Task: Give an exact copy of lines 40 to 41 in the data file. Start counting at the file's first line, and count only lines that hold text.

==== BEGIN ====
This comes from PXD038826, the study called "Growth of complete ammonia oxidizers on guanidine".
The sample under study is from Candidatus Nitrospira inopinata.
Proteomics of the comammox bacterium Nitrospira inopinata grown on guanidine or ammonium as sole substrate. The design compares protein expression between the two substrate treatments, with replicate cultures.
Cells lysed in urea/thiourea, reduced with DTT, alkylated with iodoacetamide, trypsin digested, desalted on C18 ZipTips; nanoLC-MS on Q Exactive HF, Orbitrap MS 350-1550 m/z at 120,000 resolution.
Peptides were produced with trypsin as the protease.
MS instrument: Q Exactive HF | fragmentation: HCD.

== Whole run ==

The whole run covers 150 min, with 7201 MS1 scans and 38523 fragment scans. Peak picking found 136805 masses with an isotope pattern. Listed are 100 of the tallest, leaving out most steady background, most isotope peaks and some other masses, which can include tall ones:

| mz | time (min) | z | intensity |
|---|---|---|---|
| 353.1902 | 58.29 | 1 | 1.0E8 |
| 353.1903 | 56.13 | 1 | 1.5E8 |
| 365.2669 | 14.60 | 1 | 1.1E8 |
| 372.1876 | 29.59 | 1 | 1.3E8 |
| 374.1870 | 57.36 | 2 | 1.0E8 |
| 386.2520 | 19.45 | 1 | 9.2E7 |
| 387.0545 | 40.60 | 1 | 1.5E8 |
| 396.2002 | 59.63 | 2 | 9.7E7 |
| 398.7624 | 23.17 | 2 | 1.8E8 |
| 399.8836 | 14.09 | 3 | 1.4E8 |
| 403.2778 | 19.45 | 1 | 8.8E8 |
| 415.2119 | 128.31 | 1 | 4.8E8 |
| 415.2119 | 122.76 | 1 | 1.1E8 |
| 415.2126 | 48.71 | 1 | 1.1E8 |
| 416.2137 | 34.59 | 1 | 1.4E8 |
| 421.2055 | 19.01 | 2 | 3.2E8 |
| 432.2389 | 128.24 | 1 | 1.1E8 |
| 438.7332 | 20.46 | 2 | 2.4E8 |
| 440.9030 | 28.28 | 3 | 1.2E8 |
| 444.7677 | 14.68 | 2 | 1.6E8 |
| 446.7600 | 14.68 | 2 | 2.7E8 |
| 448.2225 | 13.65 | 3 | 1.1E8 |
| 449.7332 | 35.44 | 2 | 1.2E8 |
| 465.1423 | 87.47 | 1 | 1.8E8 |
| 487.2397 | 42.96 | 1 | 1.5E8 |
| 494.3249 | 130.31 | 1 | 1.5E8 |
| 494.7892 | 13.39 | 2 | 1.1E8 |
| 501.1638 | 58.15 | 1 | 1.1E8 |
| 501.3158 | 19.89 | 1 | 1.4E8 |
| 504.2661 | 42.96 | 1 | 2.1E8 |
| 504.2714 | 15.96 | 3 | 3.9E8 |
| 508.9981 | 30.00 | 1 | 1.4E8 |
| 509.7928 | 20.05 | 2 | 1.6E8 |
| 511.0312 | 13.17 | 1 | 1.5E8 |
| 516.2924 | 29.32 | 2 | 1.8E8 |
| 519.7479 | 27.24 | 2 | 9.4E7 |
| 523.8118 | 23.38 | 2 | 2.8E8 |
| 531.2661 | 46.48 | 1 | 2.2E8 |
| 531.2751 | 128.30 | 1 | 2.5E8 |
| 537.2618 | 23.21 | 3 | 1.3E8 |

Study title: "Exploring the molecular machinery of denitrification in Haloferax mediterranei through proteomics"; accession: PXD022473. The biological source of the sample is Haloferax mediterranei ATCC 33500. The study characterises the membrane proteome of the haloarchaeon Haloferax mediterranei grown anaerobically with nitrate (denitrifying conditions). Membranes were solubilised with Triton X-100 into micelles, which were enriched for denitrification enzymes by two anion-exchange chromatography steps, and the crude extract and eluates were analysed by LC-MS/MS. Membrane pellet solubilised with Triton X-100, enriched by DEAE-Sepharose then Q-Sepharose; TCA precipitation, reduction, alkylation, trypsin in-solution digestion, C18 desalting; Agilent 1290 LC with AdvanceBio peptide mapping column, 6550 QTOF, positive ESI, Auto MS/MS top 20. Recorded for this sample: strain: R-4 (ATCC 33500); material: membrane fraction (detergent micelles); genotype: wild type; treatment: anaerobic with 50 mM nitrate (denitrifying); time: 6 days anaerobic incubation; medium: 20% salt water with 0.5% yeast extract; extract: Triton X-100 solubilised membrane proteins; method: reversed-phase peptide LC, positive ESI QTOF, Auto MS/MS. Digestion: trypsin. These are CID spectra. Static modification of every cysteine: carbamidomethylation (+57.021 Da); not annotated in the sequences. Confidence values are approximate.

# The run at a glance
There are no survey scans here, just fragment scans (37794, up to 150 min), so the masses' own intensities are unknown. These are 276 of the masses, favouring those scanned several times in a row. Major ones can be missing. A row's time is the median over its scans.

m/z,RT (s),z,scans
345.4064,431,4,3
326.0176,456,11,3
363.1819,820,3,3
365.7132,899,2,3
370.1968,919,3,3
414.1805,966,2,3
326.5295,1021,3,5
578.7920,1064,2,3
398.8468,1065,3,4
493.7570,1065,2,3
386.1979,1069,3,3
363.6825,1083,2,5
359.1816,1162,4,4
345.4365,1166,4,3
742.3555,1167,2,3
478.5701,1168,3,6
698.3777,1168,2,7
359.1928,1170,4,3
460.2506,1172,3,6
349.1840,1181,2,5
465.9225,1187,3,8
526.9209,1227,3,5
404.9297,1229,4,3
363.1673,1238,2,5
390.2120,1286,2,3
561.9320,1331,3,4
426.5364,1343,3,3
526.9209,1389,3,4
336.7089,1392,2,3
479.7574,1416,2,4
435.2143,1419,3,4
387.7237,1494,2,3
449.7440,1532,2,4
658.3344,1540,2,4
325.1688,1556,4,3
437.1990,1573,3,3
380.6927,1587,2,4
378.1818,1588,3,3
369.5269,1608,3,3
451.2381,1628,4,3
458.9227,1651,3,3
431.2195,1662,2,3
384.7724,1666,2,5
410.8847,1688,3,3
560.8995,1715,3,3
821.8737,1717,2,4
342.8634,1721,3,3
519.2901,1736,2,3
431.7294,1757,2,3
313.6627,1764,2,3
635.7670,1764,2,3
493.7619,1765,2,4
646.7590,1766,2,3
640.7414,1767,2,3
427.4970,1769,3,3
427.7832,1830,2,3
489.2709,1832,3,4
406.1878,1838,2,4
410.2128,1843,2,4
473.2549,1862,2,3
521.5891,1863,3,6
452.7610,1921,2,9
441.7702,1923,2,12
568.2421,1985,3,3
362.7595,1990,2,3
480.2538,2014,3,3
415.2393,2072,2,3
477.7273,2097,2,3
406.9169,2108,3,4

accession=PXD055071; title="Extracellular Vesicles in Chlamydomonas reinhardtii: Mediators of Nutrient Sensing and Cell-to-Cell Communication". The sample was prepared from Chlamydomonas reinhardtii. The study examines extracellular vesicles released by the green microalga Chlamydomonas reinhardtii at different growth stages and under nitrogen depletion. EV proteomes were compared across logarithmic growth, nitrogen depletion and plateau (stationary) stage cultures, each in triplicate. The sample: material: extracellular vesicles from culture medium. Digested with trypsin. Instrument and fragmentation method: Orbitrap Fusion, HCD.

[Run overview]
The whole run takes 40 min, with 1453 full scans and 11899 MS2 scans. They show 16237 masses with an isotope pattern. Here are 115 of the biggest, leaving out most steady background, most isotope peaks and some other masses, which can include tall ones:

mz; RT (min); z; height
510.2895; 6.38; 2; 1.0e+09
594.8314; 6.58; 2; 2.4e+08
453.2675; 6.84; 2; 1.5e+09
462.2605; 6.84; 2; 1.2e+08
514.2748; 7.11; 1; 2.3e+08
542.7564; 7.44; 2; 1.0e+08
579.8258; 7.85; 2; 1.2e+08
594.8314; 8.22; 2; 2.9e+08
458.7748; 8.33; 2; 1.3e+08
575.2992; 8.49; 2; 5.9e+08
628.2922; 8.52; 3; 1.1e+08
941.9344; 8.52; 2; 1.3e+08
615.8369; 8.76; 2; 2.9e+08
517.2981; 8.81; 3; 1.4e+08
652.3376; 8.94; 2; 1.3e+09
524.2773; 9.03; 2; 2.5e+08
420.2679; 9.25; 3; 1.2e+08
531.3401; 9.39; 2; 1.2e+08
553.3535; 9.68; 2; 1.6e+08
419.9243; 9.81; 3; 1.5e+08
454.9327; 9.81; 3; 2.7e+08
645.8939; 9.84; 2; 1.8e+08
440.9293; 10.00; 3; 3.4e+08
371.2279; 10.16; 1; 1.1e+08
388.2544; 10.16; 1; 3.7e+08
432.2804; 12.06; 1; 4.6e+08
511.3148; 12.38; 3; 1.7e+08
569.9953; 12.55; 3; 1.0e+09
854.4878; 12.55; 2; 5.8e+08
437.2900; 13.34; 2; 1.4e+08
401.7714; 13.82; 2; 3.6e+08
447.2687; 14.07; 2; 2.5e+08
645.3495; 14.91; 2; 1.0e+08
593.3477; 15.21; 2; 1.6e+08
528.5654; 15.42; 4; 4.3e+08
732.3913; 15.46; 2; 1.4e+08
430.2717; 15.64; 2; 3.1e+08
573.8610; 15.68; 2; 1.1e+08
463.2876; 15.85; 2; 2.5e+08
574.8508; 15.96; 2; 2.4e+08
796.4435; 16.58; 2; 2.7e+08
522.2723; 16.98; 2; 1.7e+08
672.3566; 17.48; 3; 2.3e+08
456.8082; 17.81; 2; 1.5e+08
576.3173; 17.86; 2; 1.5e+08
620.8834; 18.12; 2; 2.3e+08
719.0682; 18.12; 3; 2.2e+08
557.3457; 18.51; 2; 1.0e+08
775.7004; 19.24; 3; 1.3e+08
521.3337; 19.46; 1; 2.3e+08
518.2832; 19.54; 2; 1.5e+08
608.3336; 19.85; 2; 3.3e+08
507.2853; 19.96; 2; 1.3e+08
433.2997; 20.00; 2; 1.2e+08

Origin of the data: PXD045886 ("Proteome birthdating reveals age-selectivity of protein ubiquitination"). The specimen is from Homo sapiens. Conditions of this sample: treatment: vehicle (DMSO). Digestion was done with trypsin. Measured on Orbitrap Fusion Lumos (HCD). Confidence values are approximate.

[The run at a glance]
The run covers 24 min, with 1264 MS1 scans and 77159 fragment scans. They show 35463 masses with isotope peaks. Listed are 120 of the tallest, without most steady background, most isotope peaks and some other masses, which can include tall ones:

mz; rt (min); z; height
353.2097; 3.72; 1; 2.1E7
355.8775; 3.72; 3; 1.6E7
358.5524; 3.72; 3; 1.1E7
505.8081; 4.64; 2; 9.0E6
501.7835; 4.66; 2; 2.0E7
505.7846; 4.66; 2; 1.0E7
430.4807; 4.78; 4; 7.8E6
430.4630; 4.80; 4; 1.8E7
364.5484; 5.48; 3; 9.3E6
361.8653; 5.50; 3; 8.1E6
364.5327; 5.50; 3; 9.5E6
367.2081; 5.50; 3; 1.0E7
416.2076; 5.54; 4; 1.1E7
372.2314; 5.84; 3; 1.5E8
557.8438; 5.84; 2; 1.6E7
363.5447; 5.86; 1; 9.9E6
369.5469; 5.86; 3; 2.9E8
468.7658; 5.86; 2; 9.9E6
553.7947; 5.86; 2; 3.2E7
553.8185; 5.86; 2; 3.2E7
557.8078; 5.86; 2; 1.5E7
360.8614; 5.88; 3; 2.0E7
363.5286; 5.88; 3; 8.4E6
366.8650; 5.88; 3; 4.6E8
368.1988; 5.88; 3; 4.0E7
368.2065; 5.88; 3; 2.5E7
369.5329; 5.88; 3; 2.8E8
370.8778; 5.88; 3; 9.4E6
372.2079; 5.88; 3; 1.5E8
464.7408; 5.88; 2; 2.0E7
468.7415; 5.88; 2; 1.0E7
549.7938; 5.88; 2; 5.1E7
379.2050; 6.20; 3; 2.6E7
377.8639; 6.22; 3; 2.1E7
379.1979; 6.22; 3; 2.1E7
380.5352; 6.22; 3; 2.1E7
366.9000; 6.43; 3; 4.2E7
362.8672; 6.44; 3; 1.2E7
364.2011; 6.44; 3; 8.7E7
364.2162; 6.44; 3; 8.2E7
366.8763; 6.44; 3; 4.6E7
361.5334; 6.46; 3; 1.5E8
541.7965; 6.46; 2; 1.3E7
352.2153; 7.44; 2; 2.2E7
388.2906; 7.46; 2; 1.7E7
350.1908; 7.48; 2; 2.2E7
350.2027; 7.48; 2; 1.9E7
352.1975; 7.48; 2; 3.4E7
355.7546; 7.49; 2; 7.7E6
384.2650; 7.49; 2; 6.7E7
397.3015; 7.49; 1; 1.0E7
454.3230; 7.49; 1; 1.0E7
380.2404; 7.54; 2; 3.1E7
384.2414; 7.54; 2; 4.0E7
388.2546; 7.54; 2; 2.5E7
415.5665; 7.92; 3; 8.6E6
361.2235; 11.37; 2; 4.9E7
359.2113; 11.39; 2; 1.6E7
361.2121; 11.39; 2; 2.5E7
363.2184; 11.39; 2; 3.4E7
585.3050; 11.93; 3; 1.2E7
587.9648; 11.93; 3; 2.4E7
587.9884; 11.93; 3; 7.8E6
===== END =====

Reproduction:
| 504.2661 | 42.96 | 1 | 2.1E8 |
| 504.2714 | 15.96 | 3 | 3.9E8 |